Martin Cheever

More than two-thirds of people with an advanced form of a rare skin cancer are on track to survive at least two years after starting an immunotherapy drug on a landmark clinical trial, researchers reported Wednesday in the Journal of Clinical Oncology.

That’s a profound shift for this deadly cancer, Merkel cell carcinoma, or MCC. Just a few years ago, patients with advanced MCC would invariably receive chemotherapy, the previous standard of care. As many as 75 percent would die within that timeframe, previous studies have shown.

The investigators are “thrilled” that so many of the trial participants are doing well, compared with what historical data would predict, said Martin “Mac” Cheever of Fred Hutchinson Cancer Research Center, one of the leaders of this first-of-its-kind study.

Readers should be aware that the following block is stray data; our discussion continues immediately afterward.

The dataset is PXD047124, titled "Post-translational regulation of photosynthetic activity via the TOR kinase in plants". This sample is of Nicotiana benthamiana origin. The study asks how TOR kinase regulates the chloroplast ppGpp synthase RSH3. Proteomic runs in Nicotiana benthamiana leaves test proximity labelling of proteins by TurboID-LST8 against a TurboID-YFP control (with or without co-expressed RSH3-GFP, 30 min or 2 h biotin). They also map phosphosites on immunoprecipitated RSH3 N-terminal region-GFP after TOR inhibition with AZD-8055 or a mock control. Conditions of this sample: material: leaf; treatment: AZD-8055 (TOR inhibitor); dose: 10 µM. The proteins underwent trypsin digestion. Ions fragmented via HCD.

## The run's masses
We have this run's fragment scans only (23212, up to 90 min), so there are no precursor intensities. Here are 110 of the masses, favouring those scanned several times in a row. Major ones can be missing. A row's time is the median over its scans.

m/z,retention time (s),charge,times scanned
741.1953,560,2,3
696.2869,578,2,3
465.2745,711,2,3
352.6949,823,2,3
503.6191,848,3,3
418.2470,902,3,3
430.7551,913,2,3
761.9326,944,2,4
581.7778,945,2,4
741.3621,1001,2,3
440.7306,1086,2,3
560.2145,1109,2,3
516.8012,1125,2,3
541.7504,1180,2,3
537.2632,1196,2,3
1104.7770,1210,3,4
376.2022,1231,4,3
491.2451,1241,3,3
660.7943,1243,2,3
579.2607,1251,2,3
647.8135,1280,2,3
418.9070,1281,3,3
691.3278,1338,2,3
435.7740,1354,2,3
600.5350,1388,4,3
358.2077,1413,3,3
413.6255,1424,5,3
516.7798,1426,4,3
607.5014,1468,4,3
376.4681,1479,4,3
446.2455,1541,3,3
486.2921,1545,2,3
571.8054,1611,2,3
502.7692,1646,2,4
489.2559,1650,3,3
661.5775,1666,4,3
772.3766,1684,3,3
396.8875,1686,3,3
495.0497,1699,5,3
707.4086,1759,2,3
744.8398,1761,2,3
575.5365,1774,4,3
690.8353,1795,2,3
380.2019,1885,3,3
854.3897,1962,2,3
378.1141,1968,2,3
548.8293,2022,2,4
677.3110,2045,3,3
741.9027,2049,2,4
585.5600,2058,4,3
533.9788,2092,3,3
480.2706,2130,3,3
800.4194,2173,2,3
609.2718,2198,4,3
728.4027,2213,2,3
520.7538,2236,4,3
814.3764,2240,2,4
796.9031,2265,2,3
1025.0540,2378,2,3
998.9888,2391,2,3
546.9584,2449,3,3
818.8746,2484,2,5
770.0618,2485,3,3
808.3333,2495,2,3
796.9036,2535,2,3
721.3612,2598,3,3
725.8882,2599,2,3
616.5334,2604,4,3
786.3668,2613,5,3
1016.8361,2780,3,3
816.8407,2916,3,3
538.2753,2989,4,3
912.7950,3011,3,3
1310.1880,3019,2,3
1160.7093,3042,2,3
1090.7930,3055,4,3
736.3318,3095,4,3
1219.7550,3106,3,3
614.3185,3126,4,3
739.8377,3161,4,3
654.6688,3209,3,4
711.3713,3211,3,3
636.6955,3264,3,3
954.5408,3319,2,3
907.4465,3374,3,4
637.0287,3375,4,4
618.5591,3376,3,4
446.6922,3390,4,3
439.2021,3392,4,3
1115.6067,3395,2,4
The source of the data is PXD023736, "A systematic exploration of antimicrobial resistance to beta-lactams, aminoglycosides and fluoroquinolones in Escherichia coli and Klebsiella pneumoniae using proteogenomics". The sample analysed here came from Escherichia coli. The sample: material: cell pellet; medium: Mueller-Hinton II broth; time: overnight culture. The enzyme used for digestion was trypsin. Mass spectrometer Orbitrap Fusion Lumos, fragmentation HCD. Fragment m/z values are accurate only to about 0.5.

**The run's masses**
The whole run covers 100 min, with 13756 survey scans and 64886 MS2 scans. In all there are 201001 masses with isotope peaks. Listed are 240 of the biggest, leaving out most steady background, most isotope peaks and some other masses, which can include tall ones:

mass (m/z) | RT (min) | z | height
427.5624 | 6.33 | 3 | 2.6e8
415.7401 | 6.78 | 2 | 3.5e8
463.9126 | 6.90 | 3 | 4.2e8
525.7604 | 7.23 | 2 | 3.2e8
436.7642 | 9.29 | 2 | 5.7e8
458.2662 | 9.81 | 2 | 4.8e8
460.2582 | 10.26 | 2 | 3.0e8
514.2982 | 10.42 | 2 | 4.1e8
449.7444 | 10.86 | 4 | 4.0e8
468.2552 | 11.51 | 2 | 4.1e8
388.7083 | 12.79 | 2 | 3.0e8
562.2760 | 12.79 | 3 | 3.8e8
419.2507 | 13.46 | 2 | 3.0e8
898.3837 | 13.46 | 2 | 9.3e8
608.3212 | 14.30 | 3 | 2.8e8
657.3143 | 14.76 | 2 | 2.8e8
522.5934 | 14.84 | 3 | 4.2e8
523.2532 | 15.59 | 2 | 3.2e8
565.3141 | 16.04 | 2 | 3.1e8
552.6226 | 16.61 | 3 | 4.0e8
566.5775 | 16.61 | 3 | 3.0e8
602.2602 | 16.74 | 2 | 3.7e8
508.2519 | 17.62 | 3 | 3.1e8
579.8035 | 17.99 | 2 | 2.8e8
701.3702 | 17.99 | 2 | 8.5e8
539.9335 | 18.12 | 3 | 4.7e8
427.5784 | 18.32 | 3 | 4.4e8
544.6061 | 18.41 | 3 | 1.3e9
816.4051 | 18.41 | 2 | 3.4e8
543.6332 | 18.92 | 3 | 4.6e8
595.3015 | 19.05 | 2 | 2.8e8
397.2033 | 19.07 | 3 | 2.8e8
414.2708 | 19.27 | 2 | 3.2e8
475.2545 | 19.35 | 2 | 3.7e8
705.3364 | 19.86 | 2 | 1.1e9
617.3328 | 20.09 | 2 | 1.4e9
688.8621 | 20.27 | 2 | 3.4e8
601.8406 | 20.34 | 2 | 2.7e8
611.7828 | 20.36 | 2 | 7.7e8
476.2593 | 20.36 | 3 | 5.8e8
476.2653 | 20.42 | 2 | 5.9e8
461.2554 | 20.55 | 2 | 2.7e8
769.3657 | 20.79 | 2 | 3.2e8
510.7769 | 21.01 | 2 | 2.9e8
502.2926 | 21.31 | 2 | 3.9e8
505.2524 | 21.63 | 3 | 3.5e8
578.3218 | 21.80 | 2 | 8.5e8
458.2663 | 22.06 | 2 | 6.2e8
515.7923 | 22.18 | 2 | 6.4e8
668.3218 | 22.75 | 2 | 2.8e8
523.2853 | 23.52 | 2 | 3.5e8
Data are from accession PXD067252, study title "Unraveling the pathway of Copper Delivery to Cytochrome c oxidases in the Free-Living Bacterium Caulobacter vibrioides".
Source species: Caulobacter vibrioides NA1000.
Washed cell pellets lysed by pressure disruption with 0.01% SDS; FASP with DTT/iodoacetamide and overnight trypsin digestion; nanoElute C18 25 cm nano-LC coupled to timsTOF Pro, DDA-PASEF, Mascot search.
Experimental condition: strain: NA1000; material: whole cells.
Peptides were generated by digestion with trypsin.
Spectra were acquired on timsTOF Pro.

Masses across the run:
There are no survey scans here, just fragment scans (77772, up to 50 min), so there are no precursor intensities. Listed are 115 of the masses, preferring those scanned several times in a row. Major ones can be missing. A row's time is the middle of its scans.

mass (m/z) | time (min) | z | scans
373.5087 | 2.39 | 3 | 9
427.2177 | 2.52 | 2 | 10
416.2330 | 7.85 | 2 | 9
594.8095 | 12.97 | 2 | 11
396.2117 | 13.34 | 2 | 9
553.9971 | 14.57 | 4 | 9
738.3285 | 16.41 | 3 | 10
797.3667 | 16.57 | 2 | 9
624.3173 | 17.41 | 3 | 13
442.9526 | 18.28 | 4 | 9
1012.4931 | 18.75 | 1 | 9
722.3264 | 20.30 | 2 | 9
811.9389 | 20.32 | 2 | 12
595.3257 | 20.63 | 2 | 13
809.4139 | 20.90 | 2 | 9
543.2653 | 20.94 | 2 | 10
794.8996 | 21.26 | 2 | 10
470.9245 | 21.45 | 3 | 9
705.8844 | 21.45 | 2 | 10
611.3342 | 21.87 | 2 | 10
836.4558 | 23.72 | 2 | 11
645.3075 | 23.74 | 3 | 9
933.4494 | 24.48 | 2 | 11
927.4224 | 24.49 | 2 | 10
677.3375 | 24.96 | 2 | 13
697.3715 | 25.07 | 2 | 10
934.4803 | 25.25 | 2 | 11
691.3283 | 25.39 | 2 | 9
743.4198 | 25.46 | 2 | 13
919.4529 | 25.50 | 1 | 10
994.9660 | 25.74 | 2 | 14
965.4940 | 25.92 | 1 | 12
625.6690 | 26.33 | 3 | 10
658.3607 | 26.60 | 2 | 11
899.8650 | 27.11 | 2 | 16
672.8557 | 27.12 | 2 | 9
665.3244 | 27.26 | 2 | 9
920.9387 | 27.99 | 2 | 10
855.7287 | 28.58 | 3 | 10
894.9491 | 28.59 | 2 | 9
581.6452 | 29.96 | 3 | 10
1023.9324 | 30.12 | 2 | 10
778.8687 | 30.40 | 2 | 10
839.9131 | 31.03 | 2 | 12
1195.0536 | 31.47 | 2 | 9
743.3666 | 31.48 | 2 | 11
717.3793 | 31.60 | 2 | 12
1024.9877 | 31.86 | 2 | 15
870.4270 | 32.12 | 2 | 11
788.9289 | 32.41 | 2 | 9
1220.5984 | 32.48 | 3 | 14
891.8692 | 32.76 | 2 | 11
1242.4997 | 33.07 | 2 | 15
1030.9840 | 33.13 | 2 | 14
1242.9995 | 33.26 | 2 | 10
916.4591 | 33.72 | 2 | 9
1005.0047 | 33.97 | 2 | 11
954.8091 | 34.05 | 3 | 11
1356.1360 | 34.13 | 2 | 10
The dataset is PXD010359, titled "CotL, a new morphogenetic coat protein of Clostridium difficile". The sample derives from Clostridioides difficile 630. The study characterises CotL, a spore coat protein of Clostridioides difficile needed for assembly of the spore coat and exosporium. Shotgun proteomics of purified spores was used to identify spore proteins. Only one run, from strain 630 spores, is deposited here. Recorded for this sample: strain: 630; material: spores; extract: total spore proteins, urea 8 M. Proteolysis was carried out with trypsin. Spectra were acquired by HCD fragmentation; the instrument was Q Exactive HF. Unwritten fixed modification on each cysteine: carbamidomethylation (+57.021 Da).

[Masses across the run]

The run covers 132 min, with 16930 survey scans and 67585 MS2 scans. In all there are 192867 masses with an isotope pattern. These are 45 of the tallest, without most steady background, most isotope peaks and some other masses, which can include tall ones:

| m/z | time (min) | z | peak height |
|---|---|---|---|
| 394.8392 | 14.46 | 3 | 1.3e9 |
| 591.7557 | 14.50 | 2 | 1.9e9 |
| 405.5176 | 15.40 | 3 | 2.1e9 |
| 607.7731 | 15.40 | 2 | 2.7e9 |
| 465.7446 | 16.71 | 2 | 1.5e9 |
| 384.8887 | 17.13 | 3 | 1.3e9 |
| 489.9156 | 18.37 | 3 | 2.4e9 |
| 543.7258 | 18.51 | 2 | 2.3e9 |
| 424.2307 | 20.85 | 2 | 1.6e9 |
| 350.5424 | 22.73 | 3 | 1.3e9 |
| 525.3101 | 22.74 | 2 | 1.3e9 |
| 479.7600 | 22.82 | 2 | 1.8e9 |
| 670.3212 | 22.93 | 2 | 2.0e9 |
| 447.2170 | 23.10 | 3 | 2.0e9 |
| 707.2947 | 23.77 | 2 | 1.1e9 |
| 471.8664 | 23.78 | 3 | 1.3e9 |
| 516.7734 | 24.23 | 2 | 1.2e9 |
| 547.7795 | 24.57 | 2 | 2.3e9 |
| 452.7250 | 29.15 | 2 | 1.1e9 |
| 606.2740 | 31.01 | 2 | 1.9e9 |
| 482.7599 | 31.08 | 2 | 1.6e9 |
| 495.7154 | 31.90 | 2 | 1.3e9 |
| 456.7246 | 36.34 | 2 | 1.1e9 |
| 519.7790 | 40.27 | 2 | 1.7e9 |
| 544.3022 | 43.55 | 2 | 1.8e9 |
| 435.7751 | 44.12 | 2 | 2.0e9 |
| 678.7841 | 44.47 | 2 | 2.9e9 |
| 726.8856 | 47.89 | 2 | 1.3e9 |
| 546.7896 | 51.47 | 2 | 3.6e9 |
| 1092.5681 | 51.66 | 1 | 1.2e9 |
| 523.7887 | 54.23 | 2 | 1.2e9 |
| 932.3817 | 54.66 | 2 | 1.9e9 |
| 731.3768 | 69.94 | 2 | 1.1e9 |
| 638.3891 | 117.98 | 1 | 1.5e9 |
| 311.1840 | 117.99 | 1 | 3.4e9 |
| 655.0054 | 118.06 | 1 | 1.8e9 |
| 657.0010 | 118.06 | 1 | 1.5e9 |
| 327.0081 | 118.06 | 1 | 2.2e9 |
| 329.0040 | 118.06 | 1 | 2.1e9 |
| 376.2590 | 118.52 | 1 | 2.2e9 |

Martin "Mac" Cheever
Martin “Mac” Cheever is a professor of medicine (oncology) at the University of Washington School of Medicine. Credit: Robert Hood / Fred Hutch News Service

The multisite trial tested an immune-boosting drug called pembrolizumab (Keytruda), also known as a checkpoint inhibitor because it blocks a checkpoint that keep the immune system from mounting a cancer-killing response.